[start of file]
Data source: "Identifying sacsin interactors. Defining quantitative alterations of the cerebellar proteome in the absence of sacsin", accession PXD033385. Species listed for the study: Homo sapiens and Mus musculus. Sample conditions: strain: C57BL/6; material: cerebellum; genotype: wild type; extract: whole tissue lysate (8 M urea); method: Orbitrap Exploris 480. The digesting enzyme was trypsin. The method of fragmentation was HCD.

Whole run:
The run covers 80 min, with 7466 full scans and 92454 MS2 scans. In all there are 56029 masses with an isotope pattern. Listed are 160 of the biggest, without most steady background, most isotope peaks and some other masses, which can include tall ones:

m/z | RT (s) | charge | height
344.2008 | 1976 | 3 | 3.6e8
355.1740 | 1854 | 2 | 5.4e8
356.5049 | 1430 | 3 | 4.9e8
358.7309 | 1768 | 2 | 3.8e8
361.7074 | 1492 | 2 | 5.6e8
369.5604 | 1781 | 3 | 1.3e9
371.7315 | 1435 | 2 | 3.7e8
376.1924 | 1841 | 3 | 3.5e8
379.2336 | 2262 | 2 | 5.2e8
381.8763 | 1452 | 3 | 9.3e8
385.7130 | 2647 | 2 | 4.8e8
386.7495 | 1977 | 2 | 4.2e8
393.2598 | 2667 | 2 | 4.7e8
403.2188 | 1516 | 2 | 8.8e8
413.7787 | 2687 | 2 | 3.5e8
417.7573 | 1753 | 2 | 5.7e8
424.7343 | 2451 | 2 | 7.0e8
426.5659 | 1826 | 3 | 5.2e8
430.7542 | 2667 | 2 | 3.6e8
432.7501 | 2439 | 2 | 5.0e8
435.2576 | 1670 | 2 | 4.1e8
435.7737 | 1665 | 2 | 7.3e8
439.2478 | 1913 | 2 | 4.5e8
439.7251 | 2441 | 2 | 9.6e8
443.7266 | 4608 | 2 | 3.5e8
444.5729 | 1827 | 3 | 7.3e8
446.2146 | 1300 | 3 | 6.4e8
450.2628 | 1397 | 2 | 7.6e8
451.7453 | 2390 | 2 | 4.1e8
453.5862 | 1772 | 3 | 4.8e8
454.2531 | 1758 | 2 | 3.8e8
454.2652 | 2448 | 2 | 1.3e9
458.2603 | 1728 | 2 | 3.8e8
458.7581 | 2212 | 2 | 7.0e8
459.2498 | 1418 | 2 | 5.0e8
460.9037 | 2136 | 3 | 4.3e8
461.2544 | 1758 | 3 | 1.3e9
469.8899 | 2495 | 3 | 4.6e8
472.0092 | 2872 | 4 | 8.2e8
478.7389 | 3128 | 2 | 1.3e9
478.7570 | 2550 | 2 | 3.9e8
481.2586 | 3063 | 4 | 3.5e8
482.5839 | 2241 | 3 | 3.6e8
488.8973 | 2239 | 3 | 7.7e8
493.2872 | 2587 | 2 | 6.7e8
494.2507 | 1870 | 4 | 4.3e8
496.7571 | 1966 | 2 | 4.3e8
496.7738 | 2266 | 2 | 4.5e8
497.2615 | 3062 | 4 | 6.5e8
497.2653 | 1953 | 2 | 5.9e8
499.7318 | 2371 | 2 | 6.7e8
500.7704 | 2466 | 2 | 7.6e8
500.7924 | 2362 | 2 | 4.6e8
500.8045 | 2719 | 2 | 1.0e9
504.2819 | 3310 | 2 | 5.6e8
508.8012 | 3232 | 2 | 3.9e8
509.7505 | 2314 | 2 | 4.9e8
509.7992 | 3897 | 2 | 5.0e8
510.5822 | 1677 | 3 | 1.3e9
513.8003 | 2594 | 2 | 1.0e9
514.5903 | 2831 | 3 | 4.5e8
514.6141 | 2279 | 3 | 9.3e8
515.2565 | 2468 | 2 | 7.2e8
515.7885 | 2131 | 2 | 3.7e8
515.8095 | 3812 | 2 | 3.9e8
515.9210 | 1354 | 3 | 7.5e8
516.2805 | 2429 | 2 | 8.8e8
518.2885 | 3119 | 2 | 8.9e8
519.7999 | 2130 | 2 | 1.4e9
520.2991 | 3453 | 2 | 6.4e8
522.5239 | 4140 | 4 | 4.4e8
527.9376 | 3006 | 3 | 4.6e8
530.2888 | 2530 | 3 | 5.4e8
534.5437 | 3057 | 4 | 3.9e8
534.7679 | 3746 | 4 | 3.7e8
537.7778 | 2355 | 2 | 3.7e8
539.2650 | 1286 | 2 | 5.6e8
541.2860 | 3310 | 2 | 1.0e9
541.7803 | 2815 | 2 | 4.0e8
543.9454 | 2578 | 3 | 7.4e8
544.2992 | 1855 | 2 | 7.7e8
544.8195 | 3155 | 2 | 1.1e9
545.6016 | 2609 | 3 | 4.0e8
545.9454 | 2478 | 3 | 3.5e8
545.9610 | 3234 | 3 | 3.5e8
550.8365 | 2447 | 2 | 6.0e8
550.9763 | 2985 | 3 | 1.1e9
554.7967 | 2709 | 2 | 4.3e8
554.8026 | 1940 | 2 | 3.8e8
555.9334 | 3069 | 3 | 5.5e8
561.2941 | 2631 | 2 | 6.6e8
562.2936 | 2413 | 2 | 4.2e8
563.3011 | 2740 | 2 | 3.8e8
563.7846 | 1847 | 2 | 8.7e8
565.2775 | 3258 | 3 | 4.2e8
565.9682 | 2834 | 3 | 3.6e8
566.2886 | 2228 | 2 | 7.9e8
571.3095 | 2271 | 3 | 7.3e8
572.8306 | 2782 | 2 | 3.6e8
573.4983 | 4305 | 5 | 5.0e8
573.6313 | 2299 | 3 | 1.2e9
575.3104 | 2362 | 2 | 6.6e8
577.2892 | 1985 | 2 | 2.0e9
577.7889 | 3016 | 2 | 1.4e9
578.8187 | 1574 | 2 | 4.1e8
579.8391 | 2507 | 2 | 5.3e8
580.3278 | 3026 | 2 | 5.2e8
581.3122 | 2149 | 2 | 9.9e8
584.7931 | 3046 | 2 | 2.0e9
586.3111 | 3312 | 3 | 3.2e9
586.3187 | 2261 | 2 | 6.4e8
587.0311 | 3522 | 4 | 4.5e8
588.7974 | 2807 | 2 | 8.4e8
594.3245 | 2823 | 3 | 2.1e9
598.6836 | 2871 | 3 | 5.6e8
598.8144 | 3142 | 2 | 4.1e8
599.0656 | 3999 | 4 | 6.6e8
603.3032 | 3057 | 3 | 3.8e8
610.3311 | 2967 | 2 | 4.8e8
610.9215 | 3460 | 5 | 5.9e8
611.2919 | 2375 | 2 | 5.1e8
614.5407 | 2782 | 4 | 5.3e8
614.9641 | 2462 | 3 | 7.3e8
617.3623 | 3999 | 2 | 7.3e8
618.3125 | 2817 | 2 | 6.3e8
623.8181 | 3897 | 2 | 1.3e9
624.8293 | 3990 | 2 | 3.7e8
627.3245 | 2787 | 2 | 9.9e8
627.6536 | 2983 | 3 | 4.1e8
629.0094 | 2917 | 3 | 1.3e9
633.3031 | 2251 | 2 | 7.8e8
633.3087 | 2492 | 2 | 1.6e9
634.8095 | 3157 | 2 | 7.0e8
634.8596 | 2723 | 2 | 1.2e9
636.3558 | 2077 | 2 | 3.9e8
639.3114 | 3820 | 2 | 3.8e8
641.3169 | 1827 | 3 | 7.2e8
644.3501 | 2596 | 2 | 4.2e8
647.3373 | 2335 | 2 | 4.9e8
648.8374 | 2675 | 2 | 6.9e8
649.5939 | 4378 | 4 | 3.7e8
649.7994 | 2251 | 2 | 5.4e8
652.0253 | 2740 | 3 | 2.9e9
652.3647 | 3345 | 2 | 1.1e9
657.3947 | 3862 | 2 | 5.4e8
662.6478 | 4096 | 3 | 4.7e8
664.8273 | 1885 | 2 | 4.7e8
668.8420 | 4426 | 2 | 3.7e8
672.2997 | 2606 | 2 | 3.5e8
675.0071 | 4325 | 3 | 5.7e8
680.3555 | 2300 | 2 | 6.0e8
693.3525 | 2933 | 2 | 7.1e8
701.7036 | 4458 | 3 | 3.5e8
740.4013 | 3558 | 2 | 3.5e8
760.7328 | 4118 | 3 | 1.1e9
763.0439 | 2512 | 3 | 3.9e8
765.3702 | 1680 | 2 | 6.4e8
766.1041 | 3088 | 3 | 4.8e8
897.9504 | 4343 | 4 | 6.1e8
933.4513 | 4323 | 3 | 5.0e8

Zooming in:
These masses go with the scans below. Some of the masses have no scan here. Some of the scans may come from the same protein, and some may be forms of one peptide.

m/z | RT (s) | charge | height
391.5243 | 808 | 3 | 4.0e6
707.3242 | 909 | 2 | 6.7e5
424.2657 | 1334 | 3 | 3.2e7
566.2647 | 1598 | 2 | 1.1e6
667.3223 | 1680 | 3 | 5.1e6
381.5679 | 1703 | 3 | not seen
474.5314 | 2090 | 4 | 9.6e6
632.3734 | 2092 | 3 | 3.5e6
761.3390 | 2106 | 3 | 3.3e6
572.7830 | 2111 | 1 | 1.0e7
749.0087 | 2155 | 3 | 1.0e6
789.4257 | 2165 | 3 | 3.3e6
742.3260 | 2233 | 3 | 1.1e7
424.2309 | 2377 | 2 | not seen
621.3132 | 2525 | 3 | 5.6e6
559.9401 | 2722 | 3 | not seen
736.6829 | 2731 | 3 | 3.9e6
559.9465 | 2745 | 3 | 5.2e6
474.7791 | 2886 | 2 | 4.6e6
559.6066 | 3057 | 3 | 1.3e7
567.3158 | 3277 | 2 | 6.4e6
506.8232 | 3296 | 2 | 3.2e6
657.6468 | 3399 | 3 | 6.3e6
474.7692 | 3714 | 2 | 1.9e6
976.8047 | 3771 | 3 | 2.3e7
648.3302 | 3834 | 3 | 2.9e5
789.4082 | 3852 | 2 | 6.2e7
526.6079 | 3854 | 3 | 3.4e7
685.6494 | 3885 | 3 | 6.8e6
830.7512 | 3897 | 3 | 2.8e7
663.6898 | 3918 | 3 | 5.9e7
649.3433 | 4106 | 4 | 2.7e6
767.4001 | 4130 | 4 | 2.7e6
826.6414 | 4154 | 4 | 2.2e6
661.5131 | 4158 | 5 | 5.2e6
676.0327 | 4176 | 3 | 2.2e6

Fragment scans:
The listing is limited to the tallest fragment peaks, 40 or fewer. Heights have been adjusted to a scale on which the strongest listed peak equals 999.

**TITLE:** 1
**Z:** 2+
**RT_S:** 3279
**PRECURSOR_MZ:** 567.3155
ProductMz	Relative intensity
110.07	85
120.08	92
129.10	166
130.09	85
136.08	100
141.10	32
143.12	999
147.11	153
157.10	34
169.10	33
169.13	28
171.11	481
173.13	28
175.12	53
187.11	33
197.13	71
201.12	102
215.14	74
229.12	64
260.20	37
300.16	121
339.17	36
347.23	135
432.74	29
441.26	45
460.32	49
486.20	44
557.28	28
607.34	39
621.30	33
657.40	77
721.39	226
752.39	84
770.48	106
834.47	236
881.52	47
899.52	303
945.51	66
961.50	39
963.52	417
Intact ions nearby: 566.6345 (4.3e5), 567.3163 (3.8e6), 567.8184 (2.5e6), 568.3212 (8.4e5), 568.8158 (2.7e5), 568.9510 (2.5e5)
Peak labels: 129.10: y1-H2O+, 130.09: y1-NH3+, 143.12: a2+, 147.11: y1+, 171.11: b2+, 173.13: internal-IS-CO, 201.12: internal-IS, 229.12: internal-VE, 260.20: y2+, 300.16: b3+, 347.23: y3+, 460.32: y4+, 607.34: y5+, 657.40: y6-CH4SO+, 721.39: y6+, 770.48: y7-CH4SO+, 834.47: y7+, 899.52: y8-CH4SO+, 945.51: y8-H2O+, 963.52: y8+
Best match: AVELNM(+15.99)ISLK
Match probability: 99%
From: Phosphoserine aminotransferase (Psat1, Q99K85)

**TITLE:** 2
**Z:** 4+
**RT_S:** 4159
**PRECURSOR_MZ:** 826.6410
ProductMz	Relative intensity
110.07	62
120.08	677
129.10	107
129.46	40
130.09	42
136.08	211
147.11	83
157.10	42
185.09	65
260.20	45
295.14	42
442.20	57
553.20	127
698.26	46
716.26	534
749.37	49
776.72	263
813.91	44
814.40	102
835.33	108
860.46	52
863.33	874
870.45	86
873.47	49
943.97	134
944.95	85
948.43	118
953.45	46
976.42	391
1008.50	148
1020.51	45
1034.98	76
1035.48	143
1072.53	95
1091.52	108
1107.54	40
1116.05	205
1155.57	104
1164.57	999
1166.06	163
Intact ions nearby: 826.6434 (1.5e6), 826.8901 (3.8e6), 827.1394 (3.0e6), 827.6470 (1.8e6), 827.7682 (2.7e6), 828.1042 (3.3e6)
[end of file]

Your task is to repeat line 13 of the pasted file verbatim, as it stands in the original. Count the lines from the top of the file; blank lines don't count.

379.2336 | 2262 | 2 | 5.2e8